‘There are no children in an occupied country, only young heroes, too young and too brave … They don’t have time to be children …’ They may be shopping for their mothers, helping their fathers hide shotguns, guiding English parachutists or Resistance workers to new hiding places. And these children were the lucky ones. For little Jewish children, Jaqueline writes, ‘the shadows were twice as dark’: trying to understand an increasingly hostile world, constantly on the look-out for danger, for themselves, for their parents, for their siblings, two year-olds diligently rehearsing their new names. The stories are harrowing: a six year-old found selflessly caring for his three year-old sister, a nine year-old narrowly rescued from suicide, children ‘saved’ by denying knowledge of their parents. Jewish Rescue Organisations did what they could, but for too many it could  never be enough. They had lost homes, and parents, and love. Adolescents returning from the camps had become feral: damaged by repeated bereavement and loss, they like the others were in desperate need of affection, but they were the hardest to help. Jacqueline urged her readers not to give up on them, but to help them grow up, to make sense of their lives, to help them work at forgetting.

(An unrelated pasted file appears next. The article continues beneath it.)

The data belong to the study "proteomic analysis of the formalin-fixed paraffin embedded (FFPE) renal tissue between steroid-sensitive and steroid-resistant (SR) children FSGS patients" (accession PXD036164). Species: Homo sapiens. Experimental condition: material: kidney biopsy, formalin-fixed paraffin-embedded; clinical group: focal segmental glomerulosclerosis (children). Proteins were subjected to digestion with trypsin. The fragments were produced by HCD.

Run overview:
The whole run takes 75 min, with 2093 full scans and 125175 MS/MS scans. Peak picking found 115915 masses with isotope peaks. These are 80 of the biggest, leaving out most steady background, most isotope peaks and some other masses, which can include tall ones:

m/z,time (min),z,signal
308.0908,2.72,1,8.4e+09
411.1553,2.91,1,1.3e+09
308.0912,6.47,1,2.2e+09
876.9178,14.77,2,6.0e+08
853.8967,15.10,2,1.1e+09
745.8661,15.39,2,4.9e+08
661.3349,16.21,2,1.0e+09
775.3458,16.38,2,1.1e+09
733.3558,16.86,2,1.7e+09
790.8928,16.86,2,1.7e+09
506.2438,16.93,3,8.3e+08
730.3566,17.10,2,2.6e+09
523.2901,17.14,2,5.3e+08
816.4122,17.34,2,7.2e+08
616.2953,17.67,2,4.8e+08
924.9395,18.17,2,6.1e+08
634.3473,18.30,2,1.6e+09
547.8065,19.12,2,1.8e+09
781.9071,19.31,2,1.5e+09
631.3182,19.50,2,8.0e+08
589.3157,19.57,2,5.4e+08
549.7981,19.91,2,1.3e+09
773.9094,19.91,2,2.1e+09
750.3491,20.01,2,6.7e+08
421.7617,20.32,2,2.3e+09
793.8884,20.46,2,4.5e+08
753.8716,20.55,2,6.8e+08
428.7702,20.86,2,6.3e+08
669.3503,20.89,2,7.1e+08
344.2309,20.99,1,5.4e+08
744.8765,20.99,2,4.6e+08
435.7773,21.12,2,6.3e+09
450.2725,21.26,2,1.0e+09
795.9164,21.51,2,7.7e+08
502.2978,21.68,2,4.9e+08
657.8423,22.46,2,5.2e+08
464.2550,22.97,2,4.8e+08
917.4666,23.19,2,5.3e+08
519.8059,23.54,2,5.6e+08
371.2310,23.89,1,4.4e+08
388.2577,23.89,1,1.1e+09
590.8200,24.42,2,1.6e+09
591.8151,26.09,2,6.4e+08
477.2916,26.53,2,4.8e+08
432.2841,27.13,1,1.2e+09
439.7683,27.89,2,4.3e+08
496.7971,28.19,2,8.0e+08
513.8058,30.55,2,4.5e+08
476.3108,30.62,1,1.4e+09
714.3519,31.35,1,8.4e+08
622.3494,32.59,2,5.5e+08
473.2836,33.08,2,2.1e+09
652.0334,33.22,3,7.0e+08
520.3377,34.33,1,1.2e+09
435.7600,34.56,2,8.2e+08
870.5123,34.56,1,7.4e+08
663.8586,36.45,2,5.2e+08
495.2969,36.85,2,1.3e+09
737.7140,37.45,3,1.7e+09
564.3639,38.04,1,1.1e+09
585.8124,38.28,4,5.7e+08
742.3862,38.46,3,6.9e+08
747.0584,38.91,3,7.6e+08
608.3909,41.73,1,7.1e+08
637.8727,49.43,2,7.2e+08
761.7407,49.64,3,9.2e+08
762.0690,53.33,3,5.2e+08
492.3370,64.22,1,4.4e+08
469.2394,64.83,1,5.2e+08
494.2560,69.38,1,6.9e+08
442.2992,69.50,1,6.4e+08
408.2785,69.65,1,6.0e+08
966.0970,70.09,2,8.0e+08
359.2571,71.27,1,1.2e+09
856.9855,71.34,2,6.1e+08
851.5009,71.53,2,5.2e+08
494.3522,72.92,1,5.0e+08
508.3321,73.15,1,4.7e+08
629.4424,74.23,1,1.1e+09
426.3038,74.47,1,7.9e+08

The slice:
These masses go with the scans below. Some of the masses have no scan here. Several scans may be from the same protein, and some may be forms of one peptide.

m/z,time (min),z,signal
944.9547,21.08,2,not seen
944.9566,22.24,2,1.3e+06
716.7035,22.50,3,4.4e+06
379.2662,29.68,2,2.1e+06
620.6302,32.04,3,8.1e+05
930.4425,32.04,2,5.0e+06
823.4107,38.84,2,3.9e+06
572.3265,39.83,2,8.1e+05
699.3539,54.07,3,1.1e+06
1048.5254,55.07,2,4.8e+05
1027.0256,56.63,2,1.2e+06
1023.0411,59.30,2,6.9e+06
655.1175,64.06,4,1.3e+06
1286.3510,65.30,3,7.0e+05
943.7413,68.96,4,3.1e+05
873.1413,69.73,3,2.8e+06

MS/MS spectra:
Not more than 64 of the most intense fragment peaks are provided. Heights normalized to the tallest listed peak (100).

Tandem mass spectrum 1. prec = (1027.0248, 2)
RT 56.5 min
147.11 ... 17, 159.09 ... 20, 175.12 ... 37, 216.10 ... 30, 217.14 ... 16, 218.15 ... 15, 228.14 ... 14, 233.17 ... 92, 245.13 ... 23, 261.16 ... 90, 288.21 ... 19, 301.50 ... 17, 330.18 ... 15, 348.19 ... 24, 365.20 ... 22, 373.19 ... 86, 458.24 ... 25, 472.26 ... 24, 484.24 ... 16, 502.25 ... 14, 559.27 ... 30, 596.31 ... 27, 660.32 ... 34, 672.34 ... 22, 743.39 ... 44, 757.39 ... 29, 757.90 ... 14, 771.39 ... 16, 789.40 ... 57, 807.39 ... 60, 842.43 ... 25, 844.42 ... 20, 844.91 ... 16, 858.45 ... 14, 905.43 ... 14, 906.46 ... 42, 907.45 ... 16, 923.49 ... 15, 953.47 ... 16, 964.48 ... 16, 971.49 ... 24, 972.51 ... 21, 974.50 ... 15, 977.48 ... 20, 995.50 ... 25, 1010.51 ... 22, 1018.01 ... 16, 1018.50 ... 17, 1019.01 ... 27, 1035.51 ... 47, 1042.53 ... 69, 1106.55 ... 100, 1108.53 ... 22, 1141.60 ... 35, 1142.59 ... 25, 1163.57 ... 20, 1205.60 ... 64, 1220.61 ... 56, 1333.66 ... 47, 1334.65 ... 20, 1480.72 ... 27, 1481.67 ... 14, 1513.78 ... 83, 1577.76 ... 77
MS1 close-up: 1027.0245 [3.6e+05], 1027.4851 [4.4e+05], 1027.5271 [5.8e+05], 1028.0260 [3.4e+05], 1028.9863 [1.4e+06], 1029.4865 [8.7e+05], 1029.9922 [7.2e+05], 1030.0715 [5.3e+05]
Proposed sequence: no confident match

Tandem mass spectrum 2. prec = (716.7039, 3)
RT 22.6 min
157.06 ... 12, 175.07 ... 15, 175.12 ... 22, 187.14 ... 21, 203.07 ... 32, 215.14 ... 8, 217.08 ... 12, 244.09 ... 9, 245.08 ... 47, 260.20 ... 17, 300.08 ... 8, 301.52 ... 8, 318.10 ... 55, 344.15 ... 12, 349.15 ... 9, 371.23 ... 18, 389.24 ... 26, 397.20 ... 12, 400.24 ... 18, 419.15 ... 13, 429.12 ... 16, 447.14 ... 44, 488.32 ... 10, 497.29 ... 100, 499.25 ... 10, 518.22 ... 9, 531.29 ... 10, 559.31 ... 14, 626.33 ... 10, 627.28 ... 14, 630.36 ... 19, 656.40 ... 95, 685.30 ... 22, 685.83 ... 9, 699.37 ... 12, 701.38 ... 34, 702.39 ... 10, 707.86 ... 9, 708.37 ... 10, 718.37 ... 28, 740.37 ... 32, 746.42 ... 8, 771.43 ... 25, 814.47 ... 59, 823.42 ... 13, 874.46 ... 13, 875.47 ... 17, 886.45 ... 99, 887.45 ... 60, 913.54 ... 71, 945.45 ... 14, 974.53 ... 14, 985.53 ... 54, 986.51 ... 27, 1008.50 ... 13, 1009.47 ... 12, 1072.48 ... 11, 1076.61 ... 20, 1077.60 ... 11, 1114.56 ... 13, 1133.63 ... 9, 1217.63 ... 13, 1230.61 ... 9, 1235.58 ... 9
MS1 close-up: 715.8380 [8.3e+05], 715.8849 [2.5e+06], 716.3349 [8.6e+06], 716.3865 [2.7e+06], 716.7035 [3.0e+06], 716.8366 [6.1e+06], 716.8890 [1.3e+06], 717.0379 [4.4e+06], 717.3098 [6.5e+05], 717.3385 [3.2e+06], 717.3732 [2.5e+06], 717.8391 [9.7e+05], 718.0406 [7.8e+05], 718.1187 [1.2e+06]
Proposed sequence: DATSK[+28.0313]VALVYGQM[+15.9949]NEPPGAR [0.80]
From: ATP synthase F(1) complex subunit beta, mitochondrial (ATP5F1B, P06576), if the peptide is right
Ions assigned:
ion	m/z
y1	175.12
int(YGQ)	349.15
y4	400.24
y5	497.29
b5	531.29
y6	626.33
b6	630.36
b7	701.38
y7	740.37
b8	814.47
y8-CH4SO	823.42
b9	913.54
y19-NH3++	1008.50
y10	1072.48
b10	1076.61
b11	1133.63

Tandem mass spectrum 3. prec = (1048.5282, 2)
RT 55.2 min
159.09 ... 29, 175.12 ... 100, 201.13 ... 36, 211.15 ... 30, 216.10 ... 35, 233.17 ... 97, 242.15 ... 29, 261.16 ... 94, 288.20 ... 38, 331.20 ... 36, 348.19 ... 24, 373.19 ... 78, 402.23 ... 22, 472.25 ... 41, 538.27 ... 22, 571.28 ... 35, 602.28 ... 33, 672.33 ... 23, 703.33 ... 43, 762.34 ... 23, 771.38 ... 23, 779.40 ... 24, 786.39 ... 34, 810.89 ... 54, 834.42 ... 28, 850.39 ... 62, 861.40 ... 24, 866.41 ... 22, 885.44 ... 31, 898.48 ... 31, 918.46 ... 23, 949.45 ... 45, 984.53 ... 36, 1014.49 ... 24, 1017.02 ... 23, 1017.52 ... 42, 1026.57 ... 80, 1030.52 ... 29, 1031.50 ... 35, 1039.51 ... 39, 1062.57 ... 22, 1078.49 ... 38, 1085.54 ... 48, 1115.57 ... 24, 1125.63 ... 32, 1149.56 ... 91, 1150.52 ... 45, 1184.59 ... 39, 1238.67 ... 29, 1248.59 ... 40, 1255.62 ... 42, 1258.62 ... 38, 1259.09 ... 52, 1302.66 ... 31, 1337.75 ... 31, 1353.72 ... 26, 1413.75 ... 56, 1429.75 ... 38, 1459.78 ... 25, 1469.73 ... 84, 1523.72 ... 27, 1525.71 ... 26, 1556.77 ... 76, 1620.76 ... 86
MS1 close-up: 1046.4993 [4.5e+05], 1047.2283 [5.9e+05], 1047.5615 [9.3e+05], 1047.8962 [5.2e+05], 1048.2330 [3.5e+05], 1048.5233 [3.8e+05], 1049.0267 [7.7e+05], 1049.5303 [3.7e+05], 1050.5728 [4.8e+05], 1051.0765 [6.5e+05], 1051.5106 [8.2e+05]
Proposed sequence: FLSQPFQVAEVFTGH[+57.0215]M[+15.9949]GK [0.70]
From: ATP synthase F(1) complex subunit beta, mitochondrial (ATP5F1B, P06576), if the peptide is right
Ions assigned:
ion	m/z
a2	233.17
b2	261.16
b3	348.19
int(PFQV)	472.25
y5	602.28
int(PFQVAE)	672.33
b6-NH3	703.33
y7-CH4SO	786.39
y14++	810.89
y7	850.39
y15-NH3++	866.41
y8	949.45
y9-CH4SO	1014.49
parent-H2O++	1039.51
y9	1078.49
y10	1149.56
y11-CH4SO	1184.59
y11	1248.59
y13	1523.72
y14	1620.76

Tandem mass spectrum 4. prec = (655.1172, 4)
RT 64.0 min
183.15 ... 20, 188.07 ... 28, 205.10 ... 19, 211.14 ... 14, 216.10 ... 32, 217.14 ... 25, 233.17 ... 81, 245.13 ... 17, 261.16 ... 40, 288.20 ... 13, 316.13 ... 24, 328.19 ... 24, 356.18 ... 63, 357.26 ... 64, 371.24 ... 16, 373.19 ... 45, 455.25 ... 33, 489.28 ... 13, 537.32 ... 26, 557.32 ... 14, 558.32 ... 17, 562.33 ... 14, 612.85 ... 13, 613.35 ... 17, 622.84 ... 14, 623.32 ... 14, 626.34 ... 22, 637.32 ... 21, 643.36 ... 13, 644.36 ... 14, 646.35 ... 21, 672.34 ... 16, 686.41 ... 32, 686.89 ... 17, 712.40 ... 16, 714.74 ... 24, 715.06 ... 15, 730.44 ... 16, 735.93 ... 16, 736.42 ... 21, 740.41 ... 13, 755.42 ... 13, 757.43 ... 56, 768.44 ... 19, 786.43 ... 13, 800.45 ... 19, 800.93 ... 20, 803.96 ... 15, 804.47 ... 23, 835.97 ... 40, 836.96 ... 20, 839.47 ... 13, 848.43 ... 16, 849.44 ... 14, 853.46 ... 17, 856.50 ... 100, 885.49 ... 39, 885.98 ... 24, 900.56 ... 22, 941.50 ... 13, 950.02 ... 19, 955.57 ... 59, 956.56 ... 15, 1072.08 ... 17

I have read these pages many times  –  I must ‘come out’ at this point as the translator of Maman, What Are We Called Now– and I have cried every time. There were moments when I was almost tempted to give up, to spare myself the pain of retelling those stories.  But then I had to berate myself, to recognise the importance of not forgetting. In May 1945 Jacqueline wrote:  ‘We have seen the doors open onto a world of which we knew nothing, a world of horrors, of medieval barbarism, and the doors are heavy and the hands of civilised people may not be able to close them again.’ It is a terrifying thought.